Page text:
Sunday, March 31, 2013

Arnon Grunberg’s Relentless Tirza

Arnon Grunberg’s Tirza, which I read in Sam Garrett’s translation from the original Dutch, is a spectacularly compelling portrayal of a spectacularly awful personal breakdown. What makes Tirza work so well is that Grunberg doesn’t just offer a detailed psychological portrait of his main character—the hapless Jörgen Hofmeester—he also writes about societal and financial breakdowns that go far beyond just Hofmeester. At its core, Tirza is about fears. All sorts of fears.

Tirza takes it name from Hofmeester’s youngest daughter: Hofmeester is preparing food for Tirza’s high school graduation party when the book opens. There will be lots of homemade sushi. And there will be fried sardines, a Hofmeester specialty. The party turns into quite an event, partly thanks to the recent return of Hofmeester’s wife—who dresses tartily in her older daughter’s clothes—and partly because Tirza brings home her new boyfriend, with whom she’s about to fly to Africa. The boyfriend reminds Hofmeester of Mohammed Atta, a circumstance that will contribute to some very unfortunate consequences.

Grunberg’s intimately close third-person narrative gets inside Hofmeester’s sad head, describing his present woes and delving into his past problems, too, circling back and forth from past to present. It feels as if we learn everything about him, like how his wife left him (and their role plays, yow!), his mistake in collecting the rent from his upstairs tenant, and, especially, Hofmeester’s ideas of what is right. Living in the right place, portraying the right image, and all that. And then there’s Hofmeester’s obsession with Tirza, whom he calls his Sun Queen, repeating frequently that Tirza is gifted. Hofmeester has also been fired (sort of) from his job as an editor of translated fiction (hmm…), leaving him with nothing to do but spend his time at Schiphol, waving to passengers he doesn’t know and carrying around pencils to edit a manuscript from an Azeri author.
What a place to spend your days.
For those of us who read a lot of Russian literature, one of the funniest-saddest pieces of Hofmeester’s problems may be his interest in nihilism. Hofmeester’s the dad who reads Tolstoy and Dostoevsky to his daughter every night. Reviews from Tirza aren’t so positive:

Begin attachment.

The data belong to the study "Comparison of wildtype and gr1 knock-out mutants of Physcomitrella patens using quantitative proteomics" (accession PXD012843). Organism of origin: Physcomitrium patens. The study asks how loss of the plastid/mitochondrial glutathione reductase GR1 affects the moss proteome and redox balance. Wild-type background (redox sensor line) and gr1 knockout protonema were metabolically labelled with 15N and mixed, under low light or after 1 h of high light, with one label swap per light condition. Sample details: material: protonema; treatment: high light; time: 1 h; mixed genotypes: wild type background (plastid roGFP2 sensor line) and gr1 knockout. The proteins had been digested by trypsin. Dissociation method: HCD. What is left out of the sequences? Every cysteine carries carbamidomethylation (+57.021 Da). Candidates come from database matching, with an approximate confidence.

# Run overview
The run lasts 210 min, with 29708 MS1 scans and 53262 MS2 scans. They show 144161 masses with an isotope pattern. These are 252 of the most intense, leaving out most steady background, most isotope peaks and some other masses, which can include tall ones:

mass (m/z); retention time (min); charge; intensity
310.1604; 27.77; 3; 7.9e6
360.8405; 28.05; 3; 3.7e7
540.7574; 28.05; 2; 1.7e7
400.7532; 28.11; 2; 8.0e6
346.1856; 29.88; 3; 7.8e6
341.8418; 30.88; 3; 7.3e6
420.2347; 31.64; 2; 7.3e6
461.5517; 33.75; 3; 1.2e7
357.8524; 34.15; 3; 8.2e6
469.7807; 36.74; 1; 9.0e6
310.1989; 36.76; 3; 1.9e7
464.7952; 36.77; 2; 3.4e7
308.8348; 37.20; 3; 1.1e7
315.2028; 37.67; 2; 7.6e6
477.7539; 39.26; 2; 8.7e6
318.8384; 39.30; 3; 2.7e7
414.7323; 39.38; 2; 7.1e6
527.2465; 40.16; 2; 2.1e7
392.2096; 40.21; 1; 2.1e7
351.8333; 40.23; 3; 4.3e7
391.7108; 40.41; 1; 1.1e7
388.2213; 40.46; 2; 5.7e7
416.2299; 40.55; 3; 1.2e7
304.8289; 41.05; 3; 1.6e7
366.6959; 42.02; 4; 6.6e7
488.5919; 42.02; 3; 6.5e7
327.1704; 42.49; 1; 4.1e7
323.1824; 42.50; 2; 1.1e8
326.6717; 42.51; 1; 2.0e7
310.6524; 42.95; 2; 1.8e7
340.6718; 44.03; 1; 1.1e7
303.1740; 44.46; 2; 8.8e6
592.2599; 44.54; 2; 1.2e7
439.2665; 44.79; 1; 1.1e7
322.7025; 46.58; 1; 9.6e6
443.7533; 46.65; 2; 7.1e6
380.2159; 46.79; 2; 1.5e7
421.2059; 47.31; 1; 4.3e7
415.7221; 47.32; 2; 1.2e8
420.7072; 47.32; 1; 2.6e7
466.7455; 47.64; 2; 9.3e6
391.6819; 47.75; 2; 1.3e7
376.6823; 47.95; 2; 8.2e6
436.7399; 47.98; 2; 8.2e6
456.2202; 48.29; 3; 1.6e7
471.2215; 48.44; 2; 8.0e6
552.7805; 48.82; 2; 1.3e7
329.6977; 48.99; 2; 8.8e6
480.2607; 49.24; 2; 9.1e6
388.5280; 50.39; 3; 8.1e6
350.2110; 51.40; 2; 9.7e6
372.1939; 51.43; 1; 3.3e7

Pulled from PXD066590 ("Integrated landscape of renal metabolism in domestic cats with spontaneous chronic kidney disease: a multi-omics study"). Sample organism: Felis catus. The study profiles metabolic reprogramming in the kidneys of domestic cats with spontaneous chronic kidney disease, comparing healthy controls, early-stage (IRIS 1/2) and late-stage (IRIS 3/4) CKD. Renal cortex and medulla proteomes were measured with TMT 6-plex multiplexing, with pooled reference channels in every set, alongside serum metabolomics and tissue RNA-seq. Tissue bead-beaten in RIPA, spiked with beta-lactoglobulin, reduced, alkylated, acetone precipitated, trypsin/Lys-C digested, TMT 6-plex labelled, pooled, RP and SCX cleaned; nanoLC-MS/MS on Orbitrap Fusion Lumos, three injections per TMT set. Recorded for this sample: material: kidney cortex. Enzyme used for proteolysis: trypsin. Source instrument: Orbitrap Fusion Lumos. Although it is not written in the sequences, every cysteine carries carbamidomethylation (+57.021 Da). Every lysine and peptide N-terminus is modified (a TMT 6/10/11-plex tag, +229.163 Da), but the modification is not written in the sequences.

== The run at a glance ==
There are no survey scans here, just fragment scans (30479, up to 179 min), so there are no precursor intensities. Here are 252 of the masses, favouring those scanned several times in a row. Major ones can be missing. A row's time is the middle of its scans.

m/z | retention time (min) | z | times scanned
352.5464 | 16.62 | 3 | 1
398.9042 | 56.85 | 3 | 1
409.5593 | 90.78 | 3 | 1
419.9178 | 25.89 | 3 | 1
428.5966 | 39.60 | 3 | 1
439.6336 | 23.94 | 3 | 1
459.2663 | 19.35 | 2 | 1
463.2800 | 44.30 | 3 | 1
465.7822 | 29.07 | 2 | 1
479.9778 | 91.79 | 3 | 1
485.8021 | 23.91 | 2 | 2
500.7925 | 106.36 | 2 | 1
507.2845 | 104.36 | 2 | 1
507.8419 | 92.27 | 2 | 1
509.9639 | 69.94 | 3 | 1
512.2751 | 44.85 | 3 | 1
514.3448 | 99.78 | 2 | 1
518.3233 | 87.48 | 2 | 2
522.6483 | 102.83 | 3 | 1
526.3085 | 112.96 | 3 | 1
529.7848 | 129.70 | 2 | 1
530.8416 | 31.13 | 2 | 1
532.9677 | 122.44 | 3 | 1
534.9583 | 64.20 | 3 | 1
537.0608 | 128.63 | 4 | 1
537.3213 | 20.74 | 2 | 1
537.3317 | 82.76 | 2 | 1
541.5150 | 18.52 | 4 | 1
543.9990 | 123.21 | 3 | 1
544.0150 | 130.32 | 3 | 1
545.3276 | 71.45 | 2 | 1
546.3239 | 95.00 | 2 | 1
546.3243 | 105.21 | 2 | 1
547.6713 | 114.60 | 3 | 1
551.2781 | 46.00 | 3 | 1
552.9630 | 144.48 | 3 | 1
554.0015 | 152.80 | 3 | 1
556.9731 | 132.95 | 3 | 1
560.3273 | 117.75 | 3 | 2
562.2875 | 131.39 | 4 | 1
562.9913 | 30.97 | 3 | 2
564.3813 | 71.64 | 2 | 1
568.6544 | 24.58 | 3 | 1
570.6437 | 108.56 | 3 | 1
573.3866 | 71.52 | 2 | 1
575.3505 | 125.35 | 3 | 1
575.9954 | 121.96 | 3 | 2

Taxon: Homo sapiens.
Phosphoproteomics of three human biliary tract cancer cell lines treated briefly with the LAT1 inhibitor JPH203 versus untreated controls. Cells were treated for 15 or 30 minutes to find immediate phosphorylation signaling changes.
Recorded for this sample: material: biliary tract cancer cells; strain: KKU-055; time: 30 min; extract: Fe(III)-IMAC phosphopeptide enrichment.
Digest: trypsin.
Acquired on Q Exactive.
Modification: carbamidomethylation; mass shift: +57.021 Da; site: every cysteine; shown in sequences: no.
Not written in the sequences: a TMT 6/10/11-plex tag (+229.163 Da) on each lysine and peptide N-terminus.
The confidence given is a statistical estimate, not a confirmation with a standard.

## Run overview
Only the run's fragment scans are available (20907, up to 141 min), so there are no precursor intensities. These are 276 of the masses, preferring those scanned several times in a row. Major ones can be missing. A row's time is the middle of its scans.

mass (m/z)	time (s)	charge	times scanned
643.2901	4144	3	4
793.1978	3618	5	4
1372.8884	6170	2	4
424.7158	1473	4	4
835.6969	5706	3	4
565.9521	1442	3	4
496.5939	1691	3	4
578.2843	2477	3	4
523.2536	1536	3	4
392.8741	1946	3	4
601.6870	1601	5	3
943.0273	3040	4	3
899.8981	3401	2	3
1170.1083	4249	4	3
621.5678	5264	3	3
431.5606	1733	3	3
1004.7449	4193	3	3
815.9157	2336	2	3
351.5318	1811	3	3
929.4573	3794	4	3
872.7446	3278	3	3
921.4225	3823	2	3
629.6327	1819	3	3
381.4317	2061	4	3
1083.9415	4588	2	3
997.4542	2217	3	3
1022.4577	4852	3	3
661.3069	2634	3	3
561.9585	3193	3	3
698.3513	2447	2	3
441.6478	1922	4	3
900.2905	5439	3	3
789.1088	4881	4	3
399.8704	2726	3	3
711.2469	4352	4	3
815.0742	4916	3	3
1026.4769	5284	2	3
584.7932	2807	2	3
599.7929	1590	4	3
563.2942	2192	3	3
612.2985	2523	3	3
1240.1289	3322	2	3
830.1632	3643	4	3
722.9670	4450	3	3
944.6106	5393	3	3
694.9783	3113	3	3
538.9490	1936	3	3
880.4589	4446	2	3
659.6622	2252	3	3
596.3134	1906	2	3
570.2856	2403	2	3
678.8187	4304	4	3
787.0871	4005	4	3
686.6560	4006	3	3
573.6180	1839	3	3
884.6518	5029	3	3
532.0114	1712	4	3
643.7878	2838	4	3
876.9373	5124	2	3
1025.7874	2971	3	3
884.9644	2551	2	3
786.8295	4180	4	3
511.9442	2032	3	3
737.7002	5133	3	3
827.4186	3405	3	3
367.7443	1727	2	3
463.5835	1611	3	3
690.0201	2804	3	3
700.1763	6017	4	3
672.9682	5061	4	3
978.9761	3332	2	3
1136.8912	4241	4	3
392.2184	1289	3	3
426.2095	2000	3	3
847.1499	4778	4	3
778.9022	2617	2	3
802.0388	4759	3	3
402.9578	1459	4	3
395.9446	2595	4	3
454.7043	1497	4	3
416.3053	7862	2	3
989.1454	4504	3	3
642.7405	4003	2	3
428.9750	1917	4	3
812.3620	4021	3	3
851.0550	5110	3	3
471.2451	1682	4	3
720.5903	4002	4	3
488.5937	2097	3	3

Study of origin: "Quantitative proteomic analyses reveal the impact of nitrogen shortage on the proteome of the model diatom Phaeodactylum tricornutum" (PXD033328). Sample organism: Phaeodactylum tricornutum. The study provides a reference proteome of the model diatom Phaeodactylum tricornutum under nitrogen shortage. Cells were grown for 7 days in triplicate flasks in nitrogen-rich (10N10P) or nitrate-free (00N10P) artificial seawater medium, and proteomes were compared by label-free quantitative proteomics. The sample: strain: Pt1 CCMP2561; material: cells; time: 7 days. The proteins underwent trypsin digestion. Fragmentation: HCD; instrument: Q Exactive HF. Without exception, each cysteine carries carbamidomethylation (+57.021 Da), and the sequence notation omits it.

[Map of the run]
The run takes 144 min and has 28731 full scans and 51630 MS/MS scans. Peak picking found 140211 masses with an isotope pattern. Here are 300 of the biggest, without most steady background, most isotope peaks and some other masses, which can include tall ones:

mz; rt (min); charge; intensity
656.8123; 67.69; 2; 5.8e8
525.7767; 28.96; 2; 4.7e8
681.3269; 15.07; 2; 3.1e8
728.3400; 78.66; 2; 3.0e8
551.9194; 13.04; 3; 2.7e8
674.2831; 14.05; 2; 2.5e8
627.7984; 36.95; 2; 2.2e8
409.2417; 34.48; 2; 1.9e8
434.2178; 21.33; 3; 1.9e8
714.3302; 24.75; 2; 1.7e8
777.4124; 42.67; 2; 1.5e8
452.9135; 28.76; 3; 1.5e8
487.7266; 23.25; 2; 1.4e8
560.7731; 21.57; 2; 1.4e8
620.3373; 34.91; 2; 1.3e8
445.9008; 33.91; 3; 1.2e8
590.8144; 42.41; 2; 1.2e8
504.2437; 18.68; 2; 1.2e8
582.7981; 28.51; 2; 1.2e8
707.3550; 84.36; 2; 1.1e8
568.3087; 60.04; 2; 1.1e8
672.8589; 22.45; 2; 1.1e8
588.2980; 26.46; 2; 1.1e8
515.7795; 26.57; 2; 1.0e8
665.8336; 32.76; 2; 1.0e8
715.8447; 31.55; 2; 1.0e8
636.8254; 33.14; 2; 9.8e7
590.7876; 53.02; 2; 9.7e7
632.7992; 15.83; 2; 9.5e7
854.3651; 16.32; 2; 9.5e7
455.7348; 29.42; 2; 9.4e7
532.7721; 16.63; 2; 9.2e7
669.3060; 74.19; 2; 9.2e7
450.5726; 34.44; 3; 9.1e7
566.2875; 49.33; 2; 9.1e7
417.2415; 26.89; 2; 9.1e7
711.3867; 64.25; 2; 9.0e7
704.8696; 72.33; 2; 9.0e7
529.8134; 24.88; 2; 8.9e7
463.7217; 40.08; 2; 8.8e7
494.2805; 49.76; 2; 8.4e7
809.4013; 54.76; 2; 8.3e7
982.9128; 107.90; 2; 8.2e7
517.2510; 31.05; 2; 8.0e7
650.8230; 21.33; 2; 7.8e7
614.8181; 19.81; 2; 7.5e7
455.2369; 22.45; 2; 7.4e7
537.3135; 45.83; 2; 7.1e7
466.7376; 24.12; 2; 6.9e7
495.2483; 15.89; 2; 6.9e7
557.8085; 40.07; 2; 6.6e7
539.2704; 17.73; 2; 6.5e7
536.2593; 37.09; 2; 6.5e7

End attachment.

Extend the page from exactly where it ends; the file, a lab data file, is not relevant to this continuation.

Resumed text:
“Go away,” she would shriek when he came into her room. “I don’t want any notes from under the ground, I don’t want to hear them. Go away, Daddy. Go away, just go away.” She fretted and fumed, but he would sit down on the foot end of her bed and read to her for fifteen minutes from Notes from Underground. You can’t start too early with an introduction to the great Russians. Catch onto nihilism as an adolescent and you won’t have to go through it yourself later on.
Hofmeester isn’t quite Dostoevsky’s underground man but he certainly is sick and spiteful and he certainly may have some liver problems, too, after all that wine he’s been drinking. Hofmeester worries that he’s superfluous, something that’s not much of a stretch after losing his job to his own lack of success, his wife to other men, and his children to adulthood. Worst of all, Hofmeester’s biggest problem is Hofmeester himself, “Hell was not other people. It was him. Hell was deep inside him. Tethered, hidden and invisible, but still alive, still warm. Glowing hot.”

I wrote “ouch” next to that passage and realized, as I paged through Tirza, that I’d scribbled “ouch” and “ha ha” in the margins far more than I usually do… Grunberg’s details about Hofmeester and his life combine beautifully, creating an unappealing character who becomes, like Dostoevsky’s underground man, predictably unpredictable, and Garrett’s translation reads very fluidly, creating a voice that compelled me to write all those ouches and ha has.

Up Next: Thorvald Steen’s Lionheart, a return to the Crusades.

Disclaimers: I received a copy of Tirza from Open Letter Books, a publisher with which I always enjoy discussing literature in translation, including a specific piece I’m translating.

Photo credit: Cjh1452000, via Wikipedia/Creative Commons.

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